Colorectal cancer, a disease that begins in the colon and rectum, is something most people would rather not talk about, much less get examined for.
But colorectal cancer is now the No. 2 cause of cancer-related deaths for Americans. If caught early, however, it is easily treated and often cured. The key is making simple lifestyle changes to reduce the risk of contracting the disease and getting tested regularly if you're 50 or older.
March is Colorectal Cancer Awareness Month.
Early colon cancer often has no symptoms. But later on, colon cancer symptoms may include rectal bleeding, stomach cramps, weight loss, a change in bowel habits or just feeling tired. If you have any of these symptoms, check with your doctor to make sure colon cancer isn't the cause.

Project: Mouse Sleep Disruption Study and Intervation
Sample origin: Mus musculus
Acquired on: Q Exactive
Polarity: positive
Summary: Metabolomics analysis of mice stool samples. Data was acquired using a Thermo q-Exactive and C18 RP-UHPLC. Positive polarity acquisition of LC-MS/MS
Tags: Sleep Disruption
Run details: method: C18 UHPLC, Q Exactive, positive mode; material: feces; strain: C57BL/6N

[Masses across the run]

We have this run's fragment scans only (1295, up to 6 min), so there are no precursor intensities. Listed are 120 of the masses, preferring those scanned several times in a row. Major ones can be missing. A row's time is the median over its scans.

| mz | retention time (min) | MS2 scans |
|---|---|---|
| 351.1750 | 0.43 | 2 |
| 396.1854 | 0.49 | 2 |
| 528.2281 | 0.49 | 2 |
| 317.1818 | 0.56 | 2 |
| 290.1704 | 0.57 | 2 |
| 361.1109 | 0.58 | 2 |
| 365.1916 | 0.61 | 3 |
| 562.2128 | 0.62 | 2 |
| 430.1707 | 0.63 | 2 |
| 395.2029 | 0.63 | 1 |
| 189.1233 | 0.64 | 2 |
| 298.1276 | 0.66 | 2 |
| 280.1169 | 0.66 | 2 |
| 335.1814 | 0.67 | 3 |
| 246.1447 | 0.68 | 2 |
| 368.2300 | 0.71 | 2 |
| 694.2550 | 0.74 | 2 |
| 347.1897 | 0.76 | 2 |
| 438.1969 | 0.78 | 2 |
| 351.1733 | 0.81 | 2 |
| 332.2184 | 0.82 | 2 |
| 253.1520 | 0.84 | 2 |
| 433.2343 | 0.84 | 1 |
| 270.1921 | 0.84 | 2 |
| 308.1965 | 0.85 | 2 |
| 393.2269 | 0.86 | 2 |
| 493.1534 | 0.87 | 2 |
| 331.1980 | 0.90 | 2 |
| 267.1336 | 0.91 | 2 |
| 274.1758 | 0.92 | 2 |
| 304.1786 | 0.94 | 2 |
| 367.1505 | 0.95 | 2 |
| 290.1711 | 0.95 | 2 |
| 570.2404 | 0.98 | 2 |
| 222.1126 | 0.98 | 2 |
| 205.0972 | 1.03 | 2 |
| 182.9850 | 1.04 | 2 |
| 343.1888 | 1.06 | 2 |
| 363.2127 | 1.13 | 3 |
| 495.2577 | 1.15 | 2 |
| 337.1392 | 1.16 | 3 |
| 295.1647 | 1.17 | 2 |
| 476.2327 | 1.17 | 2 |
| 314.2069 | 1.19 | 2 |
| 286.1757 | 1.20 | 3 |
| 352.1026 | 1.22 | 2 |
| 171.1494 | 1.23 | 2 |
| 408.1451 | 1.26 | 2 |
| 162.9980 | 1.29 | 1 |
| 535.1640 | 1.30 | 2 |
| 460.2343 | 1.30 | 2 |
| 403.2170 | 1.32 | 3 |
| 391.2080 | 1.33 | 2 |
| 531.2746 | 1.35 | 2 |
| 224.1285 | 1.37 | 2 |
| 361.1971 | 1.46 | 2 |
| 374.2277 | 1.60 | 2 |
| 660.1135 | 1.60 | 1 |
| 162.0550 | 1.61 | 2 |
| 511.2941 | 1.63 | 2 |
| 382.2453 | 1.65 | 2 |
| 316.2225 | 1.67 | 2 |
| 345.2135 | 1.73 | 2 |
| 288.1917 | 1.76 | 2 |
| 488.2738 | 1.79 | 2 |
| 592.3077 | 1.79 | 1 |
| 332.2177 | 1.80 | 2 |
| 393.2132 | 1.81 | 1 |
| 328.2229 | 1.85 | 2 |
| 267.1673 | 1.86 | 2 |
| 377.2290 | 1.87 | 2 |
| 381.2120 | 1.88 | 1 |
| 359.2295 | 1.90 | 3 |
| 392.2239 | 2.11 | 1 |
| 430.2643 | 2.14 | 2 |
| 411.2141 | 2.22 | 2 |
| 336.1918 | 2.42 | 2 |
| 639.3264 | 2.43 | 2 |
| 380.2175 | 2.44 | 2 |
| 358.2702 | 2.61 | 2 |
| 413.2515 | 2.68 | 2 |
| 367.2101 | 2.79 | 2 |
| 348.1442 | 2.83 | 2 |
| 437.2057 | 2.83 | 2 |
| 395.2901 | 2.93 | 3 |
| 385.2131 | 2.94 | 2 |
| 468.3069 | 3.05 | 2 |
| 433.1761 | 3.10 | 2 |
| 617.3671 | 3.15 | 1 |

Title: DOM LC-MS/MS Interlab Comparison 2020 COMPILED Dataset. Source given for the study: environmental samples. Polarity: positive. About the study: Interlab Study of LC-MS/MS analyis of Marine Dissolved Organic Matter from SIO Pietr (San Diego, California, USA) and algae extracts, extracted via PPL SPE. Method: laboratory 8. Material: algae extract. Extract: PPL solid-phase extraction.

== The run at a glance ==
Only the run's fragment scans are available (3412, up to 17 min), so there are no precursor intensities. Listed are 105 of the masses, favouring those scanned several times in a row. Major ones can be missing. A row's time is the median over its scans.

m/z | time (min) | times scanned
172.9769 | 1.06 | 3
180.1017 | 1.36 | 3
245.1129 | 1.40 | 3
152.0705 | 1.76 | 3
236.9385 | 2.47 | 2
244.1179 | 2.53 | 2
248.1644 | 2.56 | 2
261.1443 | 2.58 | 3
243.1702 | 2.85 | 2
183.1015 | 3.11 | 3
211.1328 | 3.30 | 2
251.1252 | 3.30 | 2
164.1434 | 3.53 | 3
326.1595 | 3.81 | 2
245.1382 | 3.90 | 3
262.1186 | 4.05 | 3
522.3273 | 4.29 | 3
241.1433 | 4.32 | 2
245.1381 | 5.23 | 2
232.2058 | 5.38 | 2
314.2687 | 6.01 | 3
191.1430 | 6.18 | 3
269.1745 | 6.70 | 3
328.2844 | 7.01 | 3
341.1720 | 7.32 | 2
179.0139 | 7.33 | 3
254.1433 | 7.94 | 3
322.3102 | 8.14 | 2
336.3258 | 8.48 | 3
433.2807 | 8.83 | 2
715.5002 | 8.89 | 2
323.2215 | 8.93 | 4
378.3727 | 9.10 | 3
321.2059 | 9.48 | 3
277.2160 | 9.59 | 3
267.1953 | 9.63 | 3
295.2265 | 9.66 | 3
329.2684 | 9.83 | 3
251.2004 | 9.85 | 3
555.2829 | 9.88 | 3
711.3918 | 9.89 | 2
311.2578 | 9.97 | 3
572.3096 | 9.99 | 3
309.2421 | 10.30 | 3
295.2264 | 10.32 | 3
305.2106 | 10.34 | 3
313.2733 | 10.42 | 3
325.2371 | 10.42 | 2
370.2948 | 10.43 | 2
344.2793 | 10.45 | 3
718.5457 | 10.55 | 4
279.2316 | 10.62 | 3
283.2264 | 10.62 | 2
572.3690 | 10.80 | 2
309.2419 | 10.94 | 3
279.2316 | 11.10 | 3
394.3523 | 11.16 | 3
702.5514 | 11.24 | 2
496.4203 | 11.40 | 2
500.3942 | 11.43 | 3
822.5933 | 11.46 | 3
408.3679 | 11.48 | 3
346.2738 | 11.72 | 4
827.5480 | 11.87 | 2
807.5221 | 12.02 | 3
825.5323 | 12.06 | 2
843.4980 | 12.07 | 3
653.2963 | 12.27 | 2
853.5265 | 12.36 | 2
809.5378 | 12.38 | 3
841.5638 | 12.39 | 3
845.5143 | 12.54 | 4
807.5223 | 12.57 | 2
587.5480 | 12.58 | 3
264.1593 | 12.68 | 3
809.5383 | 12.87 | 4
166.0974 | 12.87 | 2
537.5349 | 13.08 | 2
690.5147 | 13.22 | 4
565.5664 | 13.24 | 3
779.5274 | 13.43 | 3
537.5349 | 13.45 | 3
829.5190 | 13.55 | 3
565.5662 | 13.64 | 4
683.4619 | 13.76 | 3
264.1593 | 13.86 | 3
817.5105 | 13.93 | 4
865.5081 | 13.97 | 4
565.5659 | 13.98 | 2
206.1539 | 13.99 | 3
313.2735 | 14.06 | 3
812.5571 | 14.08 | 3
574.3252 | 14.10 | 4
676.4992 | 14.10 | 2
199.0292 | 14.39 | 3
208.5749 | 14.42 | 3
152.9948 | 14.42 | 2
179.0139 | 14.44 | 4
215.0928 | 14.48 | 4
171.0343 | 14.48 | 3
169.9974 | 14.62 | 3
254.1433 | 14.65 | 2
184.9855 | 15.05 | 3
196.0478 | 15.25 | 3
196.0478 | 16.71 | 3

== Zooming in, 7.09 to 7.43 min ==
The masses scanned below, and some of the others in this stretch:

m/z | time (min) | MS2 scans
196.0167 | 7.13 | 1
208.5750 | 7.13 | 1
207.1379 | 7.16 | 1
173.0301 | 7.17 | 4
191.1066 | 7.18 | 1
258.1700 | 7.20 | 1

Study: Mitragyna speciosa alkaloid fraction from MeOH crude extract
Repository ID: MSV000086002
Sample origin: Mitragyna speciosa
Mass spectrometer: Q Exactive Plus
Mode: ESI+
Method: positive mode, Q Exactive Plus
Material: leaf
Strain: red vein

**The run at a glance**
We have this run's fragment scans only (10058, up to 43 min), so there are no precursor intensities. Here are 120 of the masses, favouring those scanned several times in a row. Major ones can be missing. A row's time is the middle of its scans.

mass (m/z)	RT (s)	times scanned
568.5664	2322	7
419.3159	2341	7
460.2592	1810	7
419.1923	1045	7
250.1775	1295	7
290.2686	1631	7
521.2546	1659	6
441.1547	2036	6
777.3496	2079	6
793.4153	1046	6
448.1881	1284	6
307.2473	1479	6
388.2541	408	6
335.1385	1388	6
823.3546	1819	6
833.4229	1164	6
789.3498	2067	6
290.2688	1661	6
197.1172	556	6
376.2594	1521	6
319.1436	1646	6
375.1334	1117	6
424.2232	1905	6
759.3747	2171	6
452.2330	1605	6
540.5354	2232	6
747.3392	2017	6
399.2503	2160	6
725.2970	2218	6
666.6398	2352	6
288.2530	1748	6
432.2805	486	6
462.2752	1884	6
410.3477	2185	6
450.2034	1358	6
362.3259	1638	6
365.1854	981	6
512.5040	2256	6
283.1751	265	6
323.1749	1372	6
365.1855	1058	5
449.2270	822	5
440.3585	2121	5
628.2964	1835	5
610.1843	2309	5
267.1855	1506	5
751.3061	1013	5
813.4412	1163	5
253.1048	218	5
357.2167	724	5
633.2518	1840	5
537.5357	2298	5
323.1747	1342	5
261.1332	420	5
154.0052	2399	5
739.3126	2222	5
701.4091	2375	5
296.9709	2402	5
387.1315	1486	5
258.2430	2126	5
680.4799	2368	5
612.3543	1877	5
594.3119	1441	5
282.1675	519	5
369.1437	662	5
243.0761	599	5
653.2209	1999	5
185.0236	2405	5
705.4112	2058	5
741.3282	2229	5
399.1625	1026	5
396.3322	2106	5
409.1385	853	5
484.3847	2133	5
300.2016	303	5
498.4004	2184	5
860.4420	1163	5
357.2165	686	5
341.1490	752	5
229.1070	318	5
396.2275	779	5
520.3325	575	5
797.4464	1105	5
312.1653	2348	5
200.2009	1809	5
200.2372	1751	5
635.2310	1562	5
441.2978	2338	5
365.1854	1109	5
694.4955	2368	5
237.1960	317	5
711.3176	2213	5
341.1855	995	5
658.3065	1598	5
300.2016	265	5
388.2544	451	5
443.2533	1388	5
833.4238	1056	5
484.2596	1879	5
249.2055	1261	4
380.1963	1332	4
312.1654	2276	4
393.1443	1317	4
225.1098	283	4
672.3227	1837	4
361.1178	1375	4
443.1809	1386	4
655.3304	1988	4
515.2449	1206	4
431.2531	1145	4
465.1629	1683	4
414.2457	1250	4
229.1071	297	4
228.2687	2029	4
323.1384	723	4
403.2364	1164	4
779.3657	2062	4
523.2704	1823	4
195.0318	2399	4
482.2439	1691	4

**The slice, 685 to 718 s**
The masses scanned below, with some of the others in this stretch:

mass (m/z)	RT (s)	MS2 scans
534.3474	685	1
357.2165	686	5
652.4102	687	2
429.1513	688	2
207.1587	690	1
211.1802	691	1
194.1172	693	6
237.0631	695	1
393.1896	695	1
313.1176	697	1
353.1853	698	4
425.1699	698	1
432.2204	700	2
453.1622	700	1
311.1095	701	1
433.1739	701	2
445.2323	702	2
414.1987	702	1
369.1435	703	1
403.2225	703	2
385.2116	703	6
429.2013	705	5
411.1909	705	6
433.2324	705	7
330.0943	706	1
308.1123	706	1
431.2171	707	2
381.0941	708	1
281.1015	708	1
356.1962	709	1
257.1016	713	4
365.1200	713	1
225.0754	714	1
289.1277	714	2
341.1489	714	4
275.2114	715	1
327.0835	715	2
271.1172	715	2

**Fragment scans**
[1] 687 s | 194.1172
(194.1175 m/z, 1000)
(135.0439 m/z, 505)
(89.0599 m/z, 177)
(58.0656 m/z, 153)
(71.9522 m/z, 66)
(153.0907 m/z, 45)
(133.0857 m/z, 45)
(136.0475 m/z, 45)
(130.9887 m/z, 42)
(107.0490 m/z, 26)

A family history of other cancers may also raise one's risk for colon cancer, so ask relatives about your family's cancer history.
Ways to avoid developing colon cancer include: exercise at least 30 minutes on most days; eat five or more servings of fruits and vegetables daily; stop smoking; drink alcohol in moderation if you drink at all; and stay at your ideal weight.
Until March 31, if you have concerns about colorectal cancer, you can ask an expert from a leading medical institution your questions anonymously by visiting the Cancer Research Foundation of America at its Web site www.preventcancer.org/colorectal.
For more information about colon cancer testing and risk factors, contact the American Cancer Society at 1-800-ACS-2345 or visit its Web site at www.cancer.org.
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